Tag: Trade mark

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Louis Vuitton Seeks Supreme Court Review to Resolve Purported Circuit Split on Trademark Dilution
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Say My Name: Beyoncé files trademarks for her newborn twins’ names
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Lack of distinctiveness as an obstacle for EUTM registration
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“Deluxe” as a word element of a trademark – ruling of the EU Court of Justice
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IP Australia Announces New Official Fee Structure For Australian Trade Marks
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ECJ Confirms that Brand Owners can Seek Remedies for IP Infringement Against Owners and Operators of Physical Marketplaces Selling Counterfeit Goods as “Intermediaries”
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When a picture can be considered deceptively similar to a word

Louis Vuitton Seeks Supreme Court Review to Resolve Purported Circuit Split on Trademark Dilution

Louis Vuitton recently petitioned the U.S. Supreme Court to review a Second Circuit ruling that certain handbags are fair-use parodies of Louis Vuitton products, and therefore do not give rise to liability for trademark dilution by blurring. In its petition, Louis Vuitton contends there is a split of authority between the Second and Fourth Circuits regarding parody as a fair-use defense to dilution.

Louis Vuitton is the owner of famous trademarks “that immediately bring… to mind Louis Vuitton as the sole source of handbags and other stylish, high-quality goods bearing its marks.” My Other Bag, Inc. offers handbags with images of Louis Vuitton’s famous marks reproduced on one side, and the phrase “My other bag” inscribed on the back.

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Say My Name: Beyoncé files trademarks for her newborn twins’ names

Long gone are the days where the first registration of your child’s name was on their birth certificate.  On 26 June 2017, U.S. Trade Mark Application Numbers 87506186 and 87506188 were filed for the names of Beyoncé Knowles-Carter and Shawn ‘Jay-Z’ Carter’s newborn twins ‘Rumi Carter’ and ‘Sir Carter’ by Beyoncé’s holding company, BGK Trademark Holdings.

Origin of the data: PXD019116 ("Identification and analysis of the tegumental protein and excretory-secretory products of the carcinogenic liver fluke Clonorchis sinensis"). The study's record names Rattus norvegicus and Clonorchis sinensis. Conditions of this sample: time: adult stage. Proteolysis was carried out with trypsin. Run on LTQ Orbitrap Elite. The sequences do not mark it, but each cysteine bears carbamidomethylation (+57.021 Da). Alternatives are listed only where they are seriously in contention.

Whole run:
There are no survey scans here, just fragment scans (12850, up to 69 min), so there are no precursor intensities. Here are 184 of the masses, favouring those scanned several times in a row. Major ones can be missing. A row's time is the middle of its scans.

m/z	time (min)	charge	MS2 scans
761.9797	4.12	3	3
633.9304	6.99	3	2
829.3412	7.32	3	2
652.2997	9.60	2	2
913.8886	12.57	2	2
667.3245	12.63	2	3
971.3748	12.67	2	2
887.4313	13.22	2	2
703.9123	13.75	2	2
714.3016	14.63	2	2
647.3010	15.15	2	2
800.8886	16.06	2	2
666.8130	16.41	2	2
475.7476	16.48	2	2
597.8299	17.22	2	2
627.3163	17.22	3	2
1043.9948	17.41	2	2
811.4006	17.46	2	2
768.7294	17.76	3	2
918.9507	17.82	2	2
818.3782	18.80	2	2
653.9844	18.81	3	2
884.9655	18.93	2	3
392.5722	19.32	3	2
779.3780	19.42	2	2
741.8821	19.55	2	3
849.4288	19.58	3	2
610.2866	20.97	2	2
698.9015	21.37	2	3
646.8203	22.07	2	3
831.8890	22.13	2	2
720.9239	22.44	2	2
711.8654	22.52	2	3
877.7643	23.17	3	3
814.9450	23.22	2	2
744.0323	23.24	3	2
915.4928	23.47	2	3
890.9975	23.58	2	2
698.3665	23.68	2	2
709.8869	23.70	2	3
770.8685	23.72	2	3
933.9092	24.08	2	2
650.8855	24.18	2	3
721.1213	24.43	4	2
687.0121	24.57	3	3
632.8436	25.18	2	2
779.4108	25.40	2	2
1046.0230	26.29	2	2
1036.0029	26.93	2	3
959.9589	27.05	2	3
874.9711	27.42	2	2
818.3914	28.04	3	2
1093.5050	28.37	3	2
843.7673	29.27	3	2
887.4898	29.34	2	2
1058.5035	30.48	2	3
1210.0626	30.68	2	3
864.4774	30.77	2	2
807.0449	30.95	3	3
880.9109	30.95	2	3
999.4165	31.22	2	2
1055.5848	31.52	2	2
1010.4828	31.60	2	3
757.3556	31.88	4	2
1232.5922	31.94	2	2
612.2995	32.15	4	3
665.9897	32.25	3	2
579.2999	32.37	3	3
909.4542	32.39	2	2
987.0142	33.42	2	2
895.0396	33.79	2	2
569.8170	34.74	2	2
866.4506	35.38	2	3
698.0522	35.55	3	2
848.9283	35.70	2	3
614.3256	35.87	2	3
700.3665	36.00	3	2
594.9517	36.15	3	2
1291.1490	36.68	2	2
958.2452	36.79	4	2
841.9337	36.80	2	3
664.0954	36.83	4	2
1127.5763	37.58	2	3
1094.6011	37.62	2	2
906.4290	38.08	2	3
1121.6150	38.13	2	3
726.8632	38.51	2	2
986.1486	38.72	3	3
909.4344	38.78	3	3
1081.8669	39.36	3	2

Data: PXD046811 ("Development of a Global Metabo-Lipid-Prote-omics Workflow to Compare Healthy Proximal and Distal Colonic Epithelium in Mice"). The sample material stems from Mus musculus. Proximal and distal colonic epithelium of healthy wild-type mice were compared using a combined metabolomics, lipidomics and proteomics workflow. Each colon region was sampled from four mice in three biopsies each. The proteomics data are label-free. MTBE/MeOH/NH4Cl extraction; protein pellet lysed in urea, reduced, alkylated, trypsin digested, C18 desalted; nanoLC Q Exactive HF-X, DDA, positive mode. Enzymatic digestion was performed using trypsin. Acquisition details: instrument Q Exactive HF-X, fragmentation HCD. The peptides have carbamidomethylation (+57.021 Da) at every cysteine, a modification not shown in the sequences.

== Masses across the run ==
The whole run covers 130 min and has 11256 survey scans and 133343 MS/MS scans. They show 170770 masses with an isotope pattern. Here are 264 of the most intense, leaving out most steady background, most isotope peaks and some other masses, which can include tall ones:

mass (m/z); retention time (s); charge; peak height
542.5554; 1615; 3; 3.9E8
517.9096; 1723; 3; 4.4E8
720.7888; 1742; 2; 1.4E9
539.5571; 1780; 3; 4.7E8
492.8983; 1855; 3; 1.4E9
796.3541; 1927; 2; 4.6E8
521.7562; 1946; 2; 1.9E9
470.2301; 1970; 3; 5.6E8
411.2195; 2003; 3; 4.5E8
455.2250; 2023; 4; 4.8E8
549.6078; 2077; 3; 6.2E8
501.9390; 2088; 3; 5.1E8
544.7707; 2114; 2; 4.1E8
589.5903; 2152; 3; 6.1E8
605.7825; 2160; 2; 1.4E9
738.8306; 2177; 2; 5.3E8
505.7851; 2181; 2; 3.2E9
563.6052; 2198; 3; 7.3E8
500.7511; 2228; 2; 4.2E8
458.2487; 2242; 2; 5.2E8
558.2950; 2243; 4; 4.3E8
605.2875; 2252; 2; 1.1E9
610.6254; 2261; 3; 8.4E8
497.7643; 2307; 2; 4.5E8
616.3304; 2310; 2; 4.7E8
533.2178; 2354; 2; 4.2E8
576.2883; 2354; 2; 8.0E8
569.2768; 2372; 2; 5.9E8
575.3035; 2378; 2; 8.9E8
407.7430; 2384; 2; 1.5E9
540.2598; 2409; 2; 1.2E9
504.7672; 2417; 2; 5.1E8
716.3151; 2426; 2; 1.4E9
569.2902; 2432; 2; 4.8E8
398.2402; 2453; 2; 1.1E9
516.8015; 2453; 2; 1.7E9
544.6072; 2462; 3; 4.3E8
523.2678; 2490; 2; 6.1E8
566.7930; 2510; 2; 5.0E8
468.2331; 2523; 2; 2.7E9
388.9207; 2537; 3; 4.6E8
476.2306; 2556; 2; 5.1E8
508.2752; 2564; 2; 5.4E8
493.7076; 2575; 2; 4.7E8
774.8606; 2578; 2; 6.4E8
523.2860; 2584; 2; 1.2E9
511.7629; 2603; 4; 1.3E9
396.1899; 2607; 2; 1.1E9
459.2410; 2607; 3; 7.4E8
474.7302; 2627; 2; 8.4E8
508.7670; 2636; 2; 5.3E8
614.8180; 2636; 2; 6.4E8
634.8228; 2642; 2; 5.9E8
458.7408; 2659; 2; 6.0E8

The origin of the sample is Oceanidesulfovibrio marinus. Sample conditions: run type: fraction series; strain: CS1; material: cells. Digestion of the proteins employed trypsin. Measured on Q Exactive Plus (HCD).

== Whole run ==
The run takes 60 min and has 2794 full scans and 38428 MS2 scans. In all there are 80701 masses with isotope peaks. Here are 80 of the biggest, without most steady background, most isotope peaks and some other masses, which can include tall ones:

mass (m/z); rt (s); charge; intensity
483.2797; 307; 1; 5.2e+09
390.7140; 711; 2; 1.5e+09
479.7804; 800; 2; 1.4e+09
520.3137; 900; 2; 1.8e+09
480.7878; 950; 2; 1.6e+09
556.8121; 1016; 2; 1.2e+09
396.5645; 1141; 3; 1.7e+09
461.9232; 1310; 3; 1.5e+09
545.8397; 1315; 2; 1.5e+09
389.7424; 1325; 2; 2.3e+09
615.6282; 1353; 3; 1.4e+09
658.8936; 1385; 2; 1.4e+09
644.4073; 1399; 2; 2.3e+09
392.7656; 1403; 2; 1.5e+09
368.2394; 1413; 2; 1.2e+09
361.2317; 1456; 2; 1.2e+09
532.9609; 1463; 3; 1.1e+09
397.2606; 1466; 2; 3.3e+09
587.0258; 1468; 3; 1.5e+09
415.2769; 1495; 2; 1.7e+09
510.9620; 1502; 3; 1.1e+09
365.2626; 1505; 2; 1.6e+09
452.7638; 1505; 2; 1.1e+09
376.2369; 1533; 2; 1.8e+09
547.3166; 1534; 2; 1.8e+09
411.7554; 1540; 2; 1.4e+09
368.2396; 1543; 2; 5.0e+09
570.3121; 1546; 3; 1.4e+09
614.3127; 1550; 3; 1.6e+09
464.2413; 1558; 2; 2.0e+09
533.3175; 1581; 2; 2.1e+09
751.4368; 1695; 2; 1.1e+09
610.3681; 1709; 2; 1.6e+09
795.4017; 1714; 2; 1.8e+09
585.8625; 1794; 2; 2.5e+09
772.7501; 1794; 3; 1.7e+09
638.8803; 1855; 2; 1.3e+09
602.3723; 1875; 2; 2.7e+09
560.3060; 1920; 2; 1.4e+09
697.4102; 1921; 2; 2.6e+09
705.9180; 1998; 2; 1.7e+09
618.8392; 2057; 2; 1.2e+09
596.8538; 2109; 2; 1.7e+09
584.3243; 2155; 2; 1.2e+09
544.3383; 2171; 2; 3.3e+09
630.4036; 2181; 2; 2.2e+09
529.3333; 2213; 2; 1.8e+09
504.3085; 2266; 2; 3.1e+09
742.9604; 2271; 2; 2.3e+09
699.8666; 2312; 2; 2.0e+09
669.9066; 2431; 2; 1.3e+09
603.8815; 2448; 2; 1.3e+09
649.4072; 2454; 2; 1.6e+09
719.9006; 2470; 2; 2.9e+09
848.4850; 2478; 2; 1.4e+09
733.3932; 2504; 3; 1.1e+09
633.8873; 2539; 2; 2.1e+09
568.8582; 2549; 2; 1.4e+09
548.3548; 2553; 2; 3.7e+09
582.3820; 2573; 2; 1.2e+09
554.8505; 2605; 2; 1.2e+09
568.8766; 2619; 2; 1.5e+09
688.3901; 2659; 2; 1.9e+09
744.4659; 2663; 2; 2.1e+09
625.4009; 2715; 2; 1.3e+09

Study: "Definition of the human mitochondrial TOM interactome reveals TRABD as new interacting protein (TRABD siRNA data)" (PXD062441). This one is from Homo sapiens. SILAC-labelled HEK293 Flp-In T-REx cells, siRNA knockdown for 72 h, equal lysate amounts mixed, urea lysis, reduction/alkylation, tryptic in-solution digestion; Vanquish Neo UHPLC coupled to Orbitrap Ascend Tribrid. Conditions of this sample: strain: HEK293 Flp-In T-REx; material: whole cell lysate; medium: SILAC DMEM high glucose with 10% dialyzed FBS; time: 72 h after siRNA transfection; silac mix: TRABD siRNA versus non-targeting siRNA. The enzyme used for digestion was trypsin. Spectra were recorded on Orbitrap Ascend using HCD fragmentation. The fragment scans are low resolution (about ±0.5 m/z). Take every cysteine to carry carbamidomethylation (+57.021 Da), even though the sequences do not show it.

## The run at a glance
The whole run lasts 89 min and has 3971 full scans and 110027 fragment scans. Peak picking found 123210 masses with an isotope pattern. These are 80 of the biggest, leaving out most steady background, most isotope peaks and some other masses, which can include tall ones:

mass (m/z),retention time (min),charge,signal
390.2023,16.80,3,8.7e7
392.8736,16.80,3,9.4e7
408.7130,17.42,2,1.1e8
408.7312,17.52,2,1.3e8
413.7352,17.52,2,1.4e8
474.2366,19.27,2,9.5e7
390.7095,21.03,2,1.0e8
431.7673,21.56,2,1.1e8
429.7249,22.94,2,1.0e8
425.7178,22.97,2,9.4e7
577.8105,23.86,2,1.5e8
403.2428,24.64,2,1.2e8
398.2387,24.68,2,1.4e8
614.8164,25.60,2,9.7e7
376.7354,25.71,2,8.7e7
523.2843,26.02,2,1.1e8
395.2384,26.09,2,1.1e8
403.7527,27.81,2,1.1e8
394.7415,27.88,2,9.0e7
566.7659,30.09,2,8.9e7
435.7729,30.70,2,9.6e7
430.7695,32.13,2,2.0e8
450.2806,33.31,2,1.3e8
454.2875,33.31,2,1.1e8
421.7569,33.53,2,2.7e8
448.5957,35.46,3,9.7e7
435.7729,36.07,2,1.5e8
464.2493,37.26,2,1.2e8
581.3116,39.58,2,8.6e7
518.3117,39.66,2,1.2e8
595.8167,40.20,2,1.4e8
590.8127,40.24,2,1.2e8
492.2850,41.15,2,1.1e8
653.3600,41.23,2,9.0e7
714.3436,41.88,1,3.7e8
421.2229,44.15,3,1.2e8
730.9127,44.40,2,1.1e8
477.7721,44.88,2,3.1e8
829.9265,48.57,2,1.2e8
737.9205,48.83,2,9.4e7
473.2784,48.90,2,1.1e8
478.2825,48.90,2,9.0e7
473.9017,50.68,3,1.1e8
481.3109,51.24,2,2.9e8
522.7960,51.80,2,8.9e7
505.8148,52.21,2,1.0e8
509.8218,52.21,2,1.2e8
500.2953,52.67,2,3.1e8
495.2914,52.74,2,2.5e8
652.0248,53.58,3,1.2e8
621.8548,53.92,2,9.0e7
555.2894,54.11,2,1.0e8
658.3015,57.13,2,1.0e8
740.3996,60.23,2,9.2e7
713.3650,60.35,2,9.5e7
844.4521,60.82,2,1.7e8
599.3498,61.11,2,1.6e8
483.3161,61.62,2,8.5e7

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Lack of distinctiveness as an obstacle for EUTM registration

The distinctiveness of a trademark is one of the conditions for obtaining a European Union trade mark (EUTM) registration. The concept of a trademark is defined through the prism of distinctiveness as its inherent characteristic, and also its basic function. This distinctiveness may be inherent (due to the unprecedented and extraordinary structure or content of the sign) or acquired (as a result of use of the sign on the market). Distinctiveness should be possessed by each representable and sensory perceptible sign capable of distinguishing goods or services that should perform the functions of a trademark in business or trade.

To read the full alert, click here.

By: Michał Ziółkowski

IP Australia Announces New Official Fee Structure For Australian Trade Marks

Australian Trade Mark Applications are Getting Cheaper

Following an extensive review of its fee structure, IP Australia has announced a revised official fee structure that is proposed to take effect from 12.00 am AEDT on 10 October 2016.

One of the key changes is that a registration fee will no longer be payable for Australian trade mark applications filed on, or after, 10 October 2016.  Under the existing regime, the usual filing fees for an Australian trade mark application were AUD200 per class, with AUD300 per class payable on registration.  Under the new regime, the usual filing fee will increase to AUD330 per class, but no further official fees will be payable.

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ECJ Confirms that Brand Owners can Seek Remedies for IP Infringement Against Owners and Operators of Physical Marketplaces Selling Counterfeit Goods as “Intermediaries”

On 7 July 2016, the Court of Justice of the European Union (ECJ) announced its judgment in case C-494/15, Tommy Hilfiger Licensing LLC and Others v Delta Center a.s.

The case concerned claims for trade mark infringement against Delta Center, the tenant of the “Prague market halls” marketplace, which rented sales spaces to sellers of counterfeit goods. Tommy Hilfiger and other trade mark owners brought an action before the Czech courts seeking an injunction under Article 11 of Directive 2004/48/EC, which states that: “Member States shall also ensure that rightholders are in a position to apply for an injunction against intermediaries whose services are used by a third party to infringe an intellectual property right, without prejudice to Article 8(3) of Directive 2001/29/EC”.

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When a picture can be considered deceptively similar to a word

The Trade Marks Office has taken a sword to the hopes of applicants wanting to register device trade marks which are perceived to match existing registered word marks in its decision on the SAMURAI WARRIOR (device) submitted for registration by Teraglow Pty Ltd.

IP Australia repeatedly rejected the SAMURAI WARRIOR mark at examination stage under s 44(1) of the Trade Marks Act 1995 (Cth), citing prior registered word mark SAMURAI, owned by Globeride Inc.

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